That’s what I want learning to be; something more akin to the old Greek tutors except with perhaps a bit more cheekiness.  I love that the ChickieNob felt comfortable to help herself and others to the candy.  I love that they were all flopped on the floor and furniture like puppies.  I love that they were so engrossed in the story that they wanted to stay longer.  I love that even though I’m the twins’ mum, in that context, I’m just Mel, the bringer of the books.

An education well played should always make the person ask for just one more chapter.

10 comments

1 Nicoleandmaggie { 10.29.13 at 8:21 am }

I don’t like the way this decision is being framed in many of the comments, and indeed, many similar decisions in the “mommy” media. This isn’t a black and white decision with the gifted school being clearly better but gifted schools don’t result in well rounded kids and kids do great in public schools therefore your sacrifice is the optimal one.

Yes, commute time is important. It is also highly unlikely that this gifted school is a gifted nirvana. You local public options may also be fine. Unless you know it is a lot better for your kids, then it makes sense to go someplace closer, which is what it sounds like you’ve been wanting approval for.

That doesn’t mean you would make the same decision if the school were closer.

And a lot of gifted kids don’t do well in public schools. They are at higher risk of dropping out, but probably not your kids.

2 Sharon { 10.29.13 at 11:20 am }

I didn’t comment on the last post because my sons are only 21 months old and I have thus not yet faced the school choice decision myself. I did want to comment today, though, from the perspective of someone who attended public schools and was considered gifted.

I grew up in a small town in a small state, and my sister (also gifted) and I were seldom provided with appropriate gifted/accelerated education. Despite this fact, we both excelled in school, attended college (my sister went to Yale on scholarship), earned advanced degrees and have been academically successful.

Could we have done more/been more/learned more had we been afforded the benefit of attending a magnet program or magnet school for gifted students? Maybe. Would it have been better for us in the long run? I’m not sure.

I am a firm believer in the notion that “cream rises,” and I have no doubt that two involved parents like Josh and you will give your children enrichment opportunities different from, and beyond, what any school environment will afford them.

3 Aerotropolitan Comitissa { 10.29.13 at 11:26 am }

And I have to say (to put my previous comments in context) that a lot of my views on primary school education comes from things like being punished for reading ahead to the next chapter. Not because I was gifted and talented, just because I was quiet and studious and the other kids were… ordinary primary schoolers, getting distracted and finding it hard to sit in their seats and daydreaming.

But apparently they’re not allowed to punish kids for quietly working on one more chapter any more. Apparently under the new system they are required to just set them extension work or other activities and then leave them the hell alone whilst they concentrate on bringing everyone else to the table.

4 mrs spock { 10.29.13 at 1:23 pm }

I come at this form two angles- is it working for your kids? Are they happy? Do they feel challenged enough. Then good.

Having been a gifted kid myself, I don’t resent that label, but really, really wish my teachers back in the 80s understood what made me tick differently. I read at the college level on the 4th grade, and spent a great deal of time pretending that I didn’t already finish the math book 4 months ago, or trying to sneakily read Homer under my desk in English class because I read the books we are reading in class in kindergarten.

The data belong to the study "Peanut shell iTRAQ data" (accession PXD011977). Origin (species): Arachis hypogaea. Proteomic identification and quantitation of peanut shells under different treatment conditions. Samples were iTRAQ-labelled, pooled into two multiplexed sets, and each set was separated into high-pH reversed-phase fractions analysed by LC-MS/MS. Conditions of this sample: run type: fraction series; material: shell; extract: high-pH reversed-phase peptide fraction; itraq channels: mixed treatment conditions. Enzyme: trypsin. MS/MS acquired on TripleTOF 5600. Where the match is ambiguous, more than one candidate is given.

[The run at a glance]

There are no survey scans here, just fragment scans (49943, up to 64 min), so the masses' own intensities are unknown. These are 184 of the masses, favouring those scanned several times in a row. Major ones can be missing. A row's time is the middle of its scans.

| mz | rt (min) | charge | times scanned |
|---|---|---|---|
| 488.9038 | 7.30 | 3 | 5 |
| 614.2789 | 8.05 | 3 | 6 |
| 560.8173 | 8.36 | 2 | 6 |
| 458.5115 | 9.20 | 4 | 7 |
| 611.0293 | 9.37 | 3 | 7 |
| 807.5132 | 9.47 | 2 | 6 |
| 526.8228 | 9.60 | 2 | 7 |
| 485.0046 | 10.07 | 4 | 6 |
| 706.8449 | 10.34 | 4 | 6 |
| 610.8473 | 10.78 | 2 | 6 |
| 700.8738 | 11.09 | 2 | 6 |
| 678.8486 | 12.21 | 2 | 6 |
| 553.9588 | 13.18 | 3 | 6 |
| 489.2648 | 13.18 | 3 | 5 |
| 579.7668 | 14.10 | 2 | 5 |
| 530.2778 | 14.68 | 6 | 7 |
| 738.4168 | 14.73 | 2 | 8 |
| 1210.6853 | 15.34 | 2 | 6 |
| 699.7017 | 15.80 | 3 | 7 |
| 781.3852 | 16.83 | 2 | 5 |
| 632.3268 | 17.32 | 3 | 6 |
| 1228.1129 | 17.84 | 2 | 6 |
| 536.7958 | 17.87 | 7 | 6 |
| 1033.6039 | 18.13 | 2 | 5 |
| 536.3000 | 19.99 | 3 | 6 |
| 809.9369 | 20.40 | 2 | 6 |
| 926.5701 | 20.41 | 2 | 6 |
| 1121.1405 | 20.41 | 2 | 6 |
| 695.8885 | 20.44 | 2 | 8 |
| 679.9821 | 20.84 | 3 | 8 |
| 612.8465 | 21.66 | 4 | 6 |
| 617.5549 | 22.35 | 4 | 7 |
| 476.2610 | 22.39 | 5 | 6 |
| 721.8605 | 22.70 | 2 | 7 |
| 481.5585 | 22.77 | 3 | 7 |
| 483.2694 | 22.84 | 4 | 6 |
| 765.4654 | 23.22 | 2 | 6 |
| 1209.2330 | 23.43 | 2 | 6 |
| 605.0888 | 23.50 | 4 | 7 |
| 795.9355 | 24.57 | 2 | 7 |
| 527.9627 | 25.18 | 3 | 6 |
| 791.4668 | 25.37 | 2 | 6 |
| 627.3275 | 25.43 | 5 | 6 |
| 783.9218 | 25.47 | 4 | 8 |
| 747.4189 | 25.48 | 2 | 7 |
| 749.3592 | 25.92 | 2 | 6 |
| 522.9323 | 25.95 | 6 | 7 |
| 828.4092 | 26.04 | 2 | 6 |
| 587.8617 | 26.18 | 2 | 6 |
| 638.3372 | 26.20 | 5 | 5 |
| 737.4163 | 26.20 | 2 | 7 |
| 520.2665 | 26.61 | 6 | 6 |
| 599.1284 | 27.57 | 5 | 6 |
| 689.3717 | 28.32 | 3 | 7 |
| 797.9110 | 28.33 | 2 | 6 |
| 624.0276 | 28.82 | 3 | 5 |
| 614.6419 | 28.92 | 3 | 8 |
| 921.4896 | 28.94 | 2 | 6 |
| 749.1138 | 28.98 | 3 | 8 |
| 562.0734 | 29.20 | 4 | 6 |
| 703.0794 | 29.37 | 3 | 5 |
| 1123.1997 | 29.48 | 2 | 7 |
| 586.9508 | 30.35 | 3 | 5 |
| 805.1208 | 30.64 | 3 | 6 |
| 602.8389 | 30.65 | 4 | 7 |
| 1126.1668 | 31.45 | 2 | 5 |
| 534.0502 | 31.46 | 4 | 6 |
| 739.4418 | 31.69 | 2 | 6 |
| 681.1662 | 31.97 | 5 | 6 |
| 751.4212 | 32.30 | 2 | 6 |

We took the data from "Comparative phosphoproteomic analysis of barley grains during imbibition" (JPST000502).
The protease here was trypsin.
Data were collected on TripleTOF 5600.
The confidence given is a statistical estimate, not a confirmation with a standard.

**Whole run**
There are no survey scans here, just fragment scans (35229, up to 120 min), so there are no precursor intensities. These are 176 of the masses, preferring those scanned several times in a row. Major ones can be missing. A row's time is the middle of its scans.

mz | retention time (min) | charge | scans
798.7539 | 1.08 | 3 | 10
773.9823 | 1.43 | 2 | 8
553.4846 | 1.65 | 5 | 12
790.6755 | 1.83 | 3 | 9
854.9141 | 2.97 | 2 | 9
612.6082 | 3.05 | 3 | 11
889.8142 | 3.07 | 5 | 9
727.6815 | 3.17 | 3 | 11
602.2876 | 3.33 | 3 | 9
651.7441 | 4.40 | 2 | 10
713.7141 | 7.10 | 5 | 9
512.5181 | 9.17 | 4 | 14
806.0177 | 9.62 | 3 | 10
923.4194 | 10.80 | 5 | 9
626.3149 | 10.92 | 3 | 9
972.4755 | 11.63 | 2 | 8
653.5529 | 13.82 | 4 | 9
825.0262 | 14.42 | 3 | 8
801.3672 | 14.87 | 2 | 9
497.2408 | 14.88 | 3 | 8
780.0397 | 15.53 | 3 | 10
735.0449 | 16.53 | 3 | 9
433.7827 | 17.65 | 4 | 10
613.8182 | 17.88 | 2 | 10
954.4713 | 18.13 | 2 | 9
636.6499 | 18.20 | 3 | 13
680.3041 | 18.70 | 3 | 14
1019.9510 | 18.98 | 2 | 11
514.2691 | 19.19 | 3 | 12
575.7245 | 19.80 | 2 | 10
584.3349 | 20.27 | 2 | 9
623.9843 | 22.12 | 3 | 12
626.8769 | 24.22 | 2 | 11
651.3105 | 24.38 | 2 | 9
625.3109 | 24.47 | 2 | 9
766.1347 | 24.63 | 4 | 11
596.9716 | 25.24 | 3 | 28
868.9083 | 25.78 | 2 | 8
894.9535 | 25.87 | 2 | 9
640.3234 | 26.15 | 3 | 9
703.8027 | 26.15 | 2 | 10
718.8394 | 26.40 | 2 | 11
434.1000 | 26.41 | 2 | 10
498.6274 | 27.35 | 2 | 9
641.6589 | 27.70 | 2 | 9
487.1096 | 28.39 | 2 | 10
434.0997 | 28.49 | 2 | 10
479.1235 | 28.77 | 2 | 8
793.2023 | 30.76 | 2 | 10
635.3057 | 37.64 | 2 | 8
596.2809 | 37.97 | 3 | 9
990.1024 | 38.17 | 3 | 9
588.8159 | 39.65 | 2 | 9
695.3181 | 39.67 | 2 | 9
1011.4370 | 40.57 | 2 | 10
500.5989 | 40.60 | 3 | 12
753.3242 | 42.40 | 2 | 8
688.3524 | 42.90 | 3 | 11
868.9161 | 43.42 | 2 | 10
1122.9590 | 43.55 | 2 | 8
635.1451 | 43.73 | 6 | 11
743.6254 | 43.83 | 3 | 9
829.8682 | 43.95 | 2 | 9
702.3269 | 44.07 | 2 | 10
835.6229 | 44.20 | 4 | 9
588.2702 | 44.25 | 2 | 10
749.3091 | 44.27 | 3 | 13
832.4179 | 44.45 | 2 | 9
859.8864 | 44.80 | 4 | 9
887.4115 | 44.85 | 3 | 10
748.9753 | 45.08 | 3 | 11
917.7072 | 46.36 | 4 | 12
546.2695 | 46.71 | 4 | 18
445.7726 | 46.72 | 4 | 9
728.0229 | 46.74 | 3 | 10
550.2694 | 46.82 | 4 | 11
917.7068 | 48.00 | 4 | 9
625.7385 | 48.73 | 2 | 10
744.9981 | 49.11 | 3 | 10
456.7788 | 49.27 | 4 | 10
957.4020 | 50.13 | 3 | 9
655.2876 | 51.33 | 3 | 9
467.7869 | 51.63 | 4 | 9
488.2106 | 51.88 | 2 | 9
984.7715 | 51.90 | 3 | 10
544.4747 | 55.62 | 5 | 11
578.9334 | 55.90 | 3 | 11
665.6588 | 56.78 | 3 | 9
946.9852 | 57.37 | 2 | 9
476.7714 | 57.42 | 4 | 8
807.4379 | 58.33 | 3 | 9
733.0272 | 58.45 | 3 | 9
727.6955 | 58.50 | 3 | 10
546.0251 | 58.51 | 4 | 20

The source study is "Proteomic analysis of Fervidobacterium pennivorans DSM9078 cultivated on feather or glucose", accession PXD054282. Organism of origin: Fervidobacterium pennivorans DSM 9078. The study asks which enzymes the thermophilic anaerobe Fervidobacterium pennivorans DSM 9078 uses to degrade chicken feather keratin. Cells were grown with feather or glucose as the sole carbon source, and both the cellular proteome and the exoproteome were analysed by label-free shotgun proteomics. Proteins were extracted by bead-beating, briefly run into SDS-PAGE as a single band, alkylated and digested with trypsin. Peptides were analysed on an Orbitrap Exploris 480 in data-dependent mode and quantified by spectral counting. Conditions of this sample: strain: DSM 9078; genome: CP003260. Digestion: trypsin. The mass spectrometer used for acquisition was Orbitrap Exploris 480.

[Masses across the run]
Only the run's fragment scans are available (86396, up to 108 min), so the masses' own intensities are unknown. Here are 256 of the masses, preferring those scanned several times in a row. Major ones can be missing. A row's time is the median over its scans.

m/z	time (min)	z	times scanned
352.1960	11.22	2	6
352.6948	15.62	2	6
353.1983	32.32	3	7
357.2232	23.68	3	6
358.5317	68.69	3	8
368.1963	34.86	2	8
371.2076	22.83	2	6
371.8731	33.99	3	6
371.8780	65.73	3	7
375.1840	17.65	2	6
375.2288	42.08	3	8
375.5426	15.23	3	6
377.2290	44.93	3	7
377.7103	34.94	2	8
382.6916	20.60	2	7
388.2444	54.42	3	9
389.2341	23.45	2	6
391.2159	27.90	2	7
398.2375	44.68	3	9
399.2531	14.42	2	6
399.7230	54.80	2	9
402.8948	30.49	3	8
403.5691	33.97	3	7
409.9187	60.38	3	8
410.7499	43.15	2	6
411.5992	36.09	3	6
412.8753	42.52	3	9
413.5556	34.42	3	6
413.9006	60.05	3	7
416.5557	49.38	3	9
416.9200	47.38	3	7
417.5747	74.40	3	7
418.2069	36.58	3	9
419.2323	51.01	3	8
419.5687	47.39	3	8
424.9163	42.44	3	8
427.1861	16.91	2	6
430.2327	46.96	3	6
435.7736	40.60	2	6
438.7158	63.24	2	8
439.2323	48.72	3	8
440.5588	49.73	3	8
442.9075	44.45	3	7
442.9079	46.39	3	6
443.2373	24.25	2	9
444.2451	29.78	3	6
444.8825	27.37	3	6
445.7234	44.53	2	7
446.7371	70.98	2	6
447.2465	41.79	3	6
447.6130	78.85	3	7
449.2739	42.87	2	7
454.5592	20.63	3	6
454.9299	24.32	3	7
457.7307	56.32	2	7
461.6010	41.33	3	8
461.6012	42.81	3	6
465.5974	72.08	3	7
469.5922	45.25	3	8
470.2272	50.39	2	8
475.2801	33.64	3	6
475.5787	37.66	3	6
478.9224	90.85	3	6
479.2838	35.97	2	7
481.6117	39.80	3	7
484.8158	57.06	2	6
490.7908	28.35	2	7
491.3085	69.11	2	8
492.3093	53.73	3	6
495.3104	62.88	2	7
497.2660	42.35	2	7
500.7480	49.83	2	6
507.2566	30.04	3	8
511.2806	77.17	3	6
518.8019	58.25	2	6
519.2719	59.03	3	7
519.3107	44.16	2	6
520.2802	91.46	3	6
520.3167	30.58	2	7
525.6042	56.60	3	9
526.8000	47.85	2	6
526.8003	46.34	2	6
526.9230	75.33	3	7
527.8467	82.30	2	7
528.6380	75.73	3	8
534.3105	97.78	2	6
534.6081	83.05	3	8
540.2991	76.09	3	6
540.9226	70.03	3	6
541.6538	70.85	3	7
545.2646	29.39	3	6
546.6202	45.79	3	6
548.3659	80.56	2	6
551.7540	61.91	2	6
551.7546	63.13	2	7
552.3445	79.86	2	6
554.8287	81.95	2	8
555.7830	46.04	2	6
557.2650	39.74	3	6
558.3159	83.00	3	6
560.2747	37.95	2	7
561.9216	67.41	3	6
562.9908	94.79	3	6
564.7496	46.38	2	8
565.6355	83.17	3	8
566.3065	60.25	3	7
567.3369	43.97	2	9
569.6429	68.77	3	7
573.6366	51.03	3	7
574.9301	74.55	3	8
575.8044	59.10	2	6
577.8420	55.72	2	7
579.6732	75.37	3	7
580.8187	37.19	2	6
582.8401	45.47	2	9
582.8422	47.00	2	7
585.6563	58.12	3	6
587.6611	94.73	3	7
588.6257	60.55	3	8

If your kids aren’t complaining of boredom or getting in trouble for daydreaming they are probably fine. I myself really wish my mother would have let me skip grades or take college courses in high school as was recommended. I will never make the same mistakes with my own kids.

Our kids are too young to be tested as gifted, but our son is already constantly in trouble in kindergarten. He finishes his work in 3 seconds and then has all this extra time where he is getting in trouble for “being distracted”. Being stuck in a class with average learners can be a frustrating experience (it still is for me), and I’d hate for my son to resent school or think learning is for the birds because it holds no interest for him.

5 Dora { 10.29.13 at 4:56 pm }

Love this post! I hope that as a full-time working mom, I can continue to foster a joy in learning. http://mypreconceivednotion.blogspot.com/2013/10/gin-tonic-yes-please.html

6 Dora { 10.29.13 at 4:57 pm }

Oops. That coding didn’t work right. Obviously, that’s my G&T post.

7 Mali { 10.29.13 at 7:37 pm }

I read somewhere recently the result of a study that showed in fact that genetics are a far greater influence on how a student does than the school they attend. If that helps.

I also applaud you for recognising that academic success does not mean success in life. And it is success in life (and to me, success means happiness, not just achievement in career) that is most important.

The fact is that the twins have intelligent, informed, connected parents who think about life and decisions and discuss all these things with their children. To me, that is a greater gift than any fancy academic programme. (Excuse me, but I can’t bring myself to use US spellings!)

Good luck with the decision.

8 Queenie { 10.29.13 at 10:47 pm }

I’m sorry, did you just say that your children have a book club?! Sometimes I think you don’t give yourself enough credit for what an extraordinary, think-outside-the-box parent you are. Your kids don’t need G/T. . .that’s for kids who don’t have you guys for parents. 🙂

9 Erica { 10.30.13 at 3:14 pm }

Thanks for sharing all of this here. I have a good friend who was moved ahead a year and who has told me she wishes that she hadn’t been. She was definitely academically ready, but wasn’t ready, socially, to be thrust into a class of older kids. A very different story from the one you’re telling me, but it strikes me as important that your kids have a good group of friends, and encouraging that you’re so aware of all the elements of a good education, not just the academics. I think your instincts are spot on (which, I’m guessing, doesn’t make the decision any easier but probably means that whatever you decide, your kids are going to continue being generally awesome.)

10 Liz Self { 10.31.13 at 9:18 pm }

That’s very Deweyan of you — the purpose of education is growth. I’m an educator, getting my PhD in education, about to send my oldest to kindergarten in the fall, and you echo some wonderful sentiments here. Sometimes, I think I’m the only one doesn’t want to buy what everyone in the education world seems to be selling.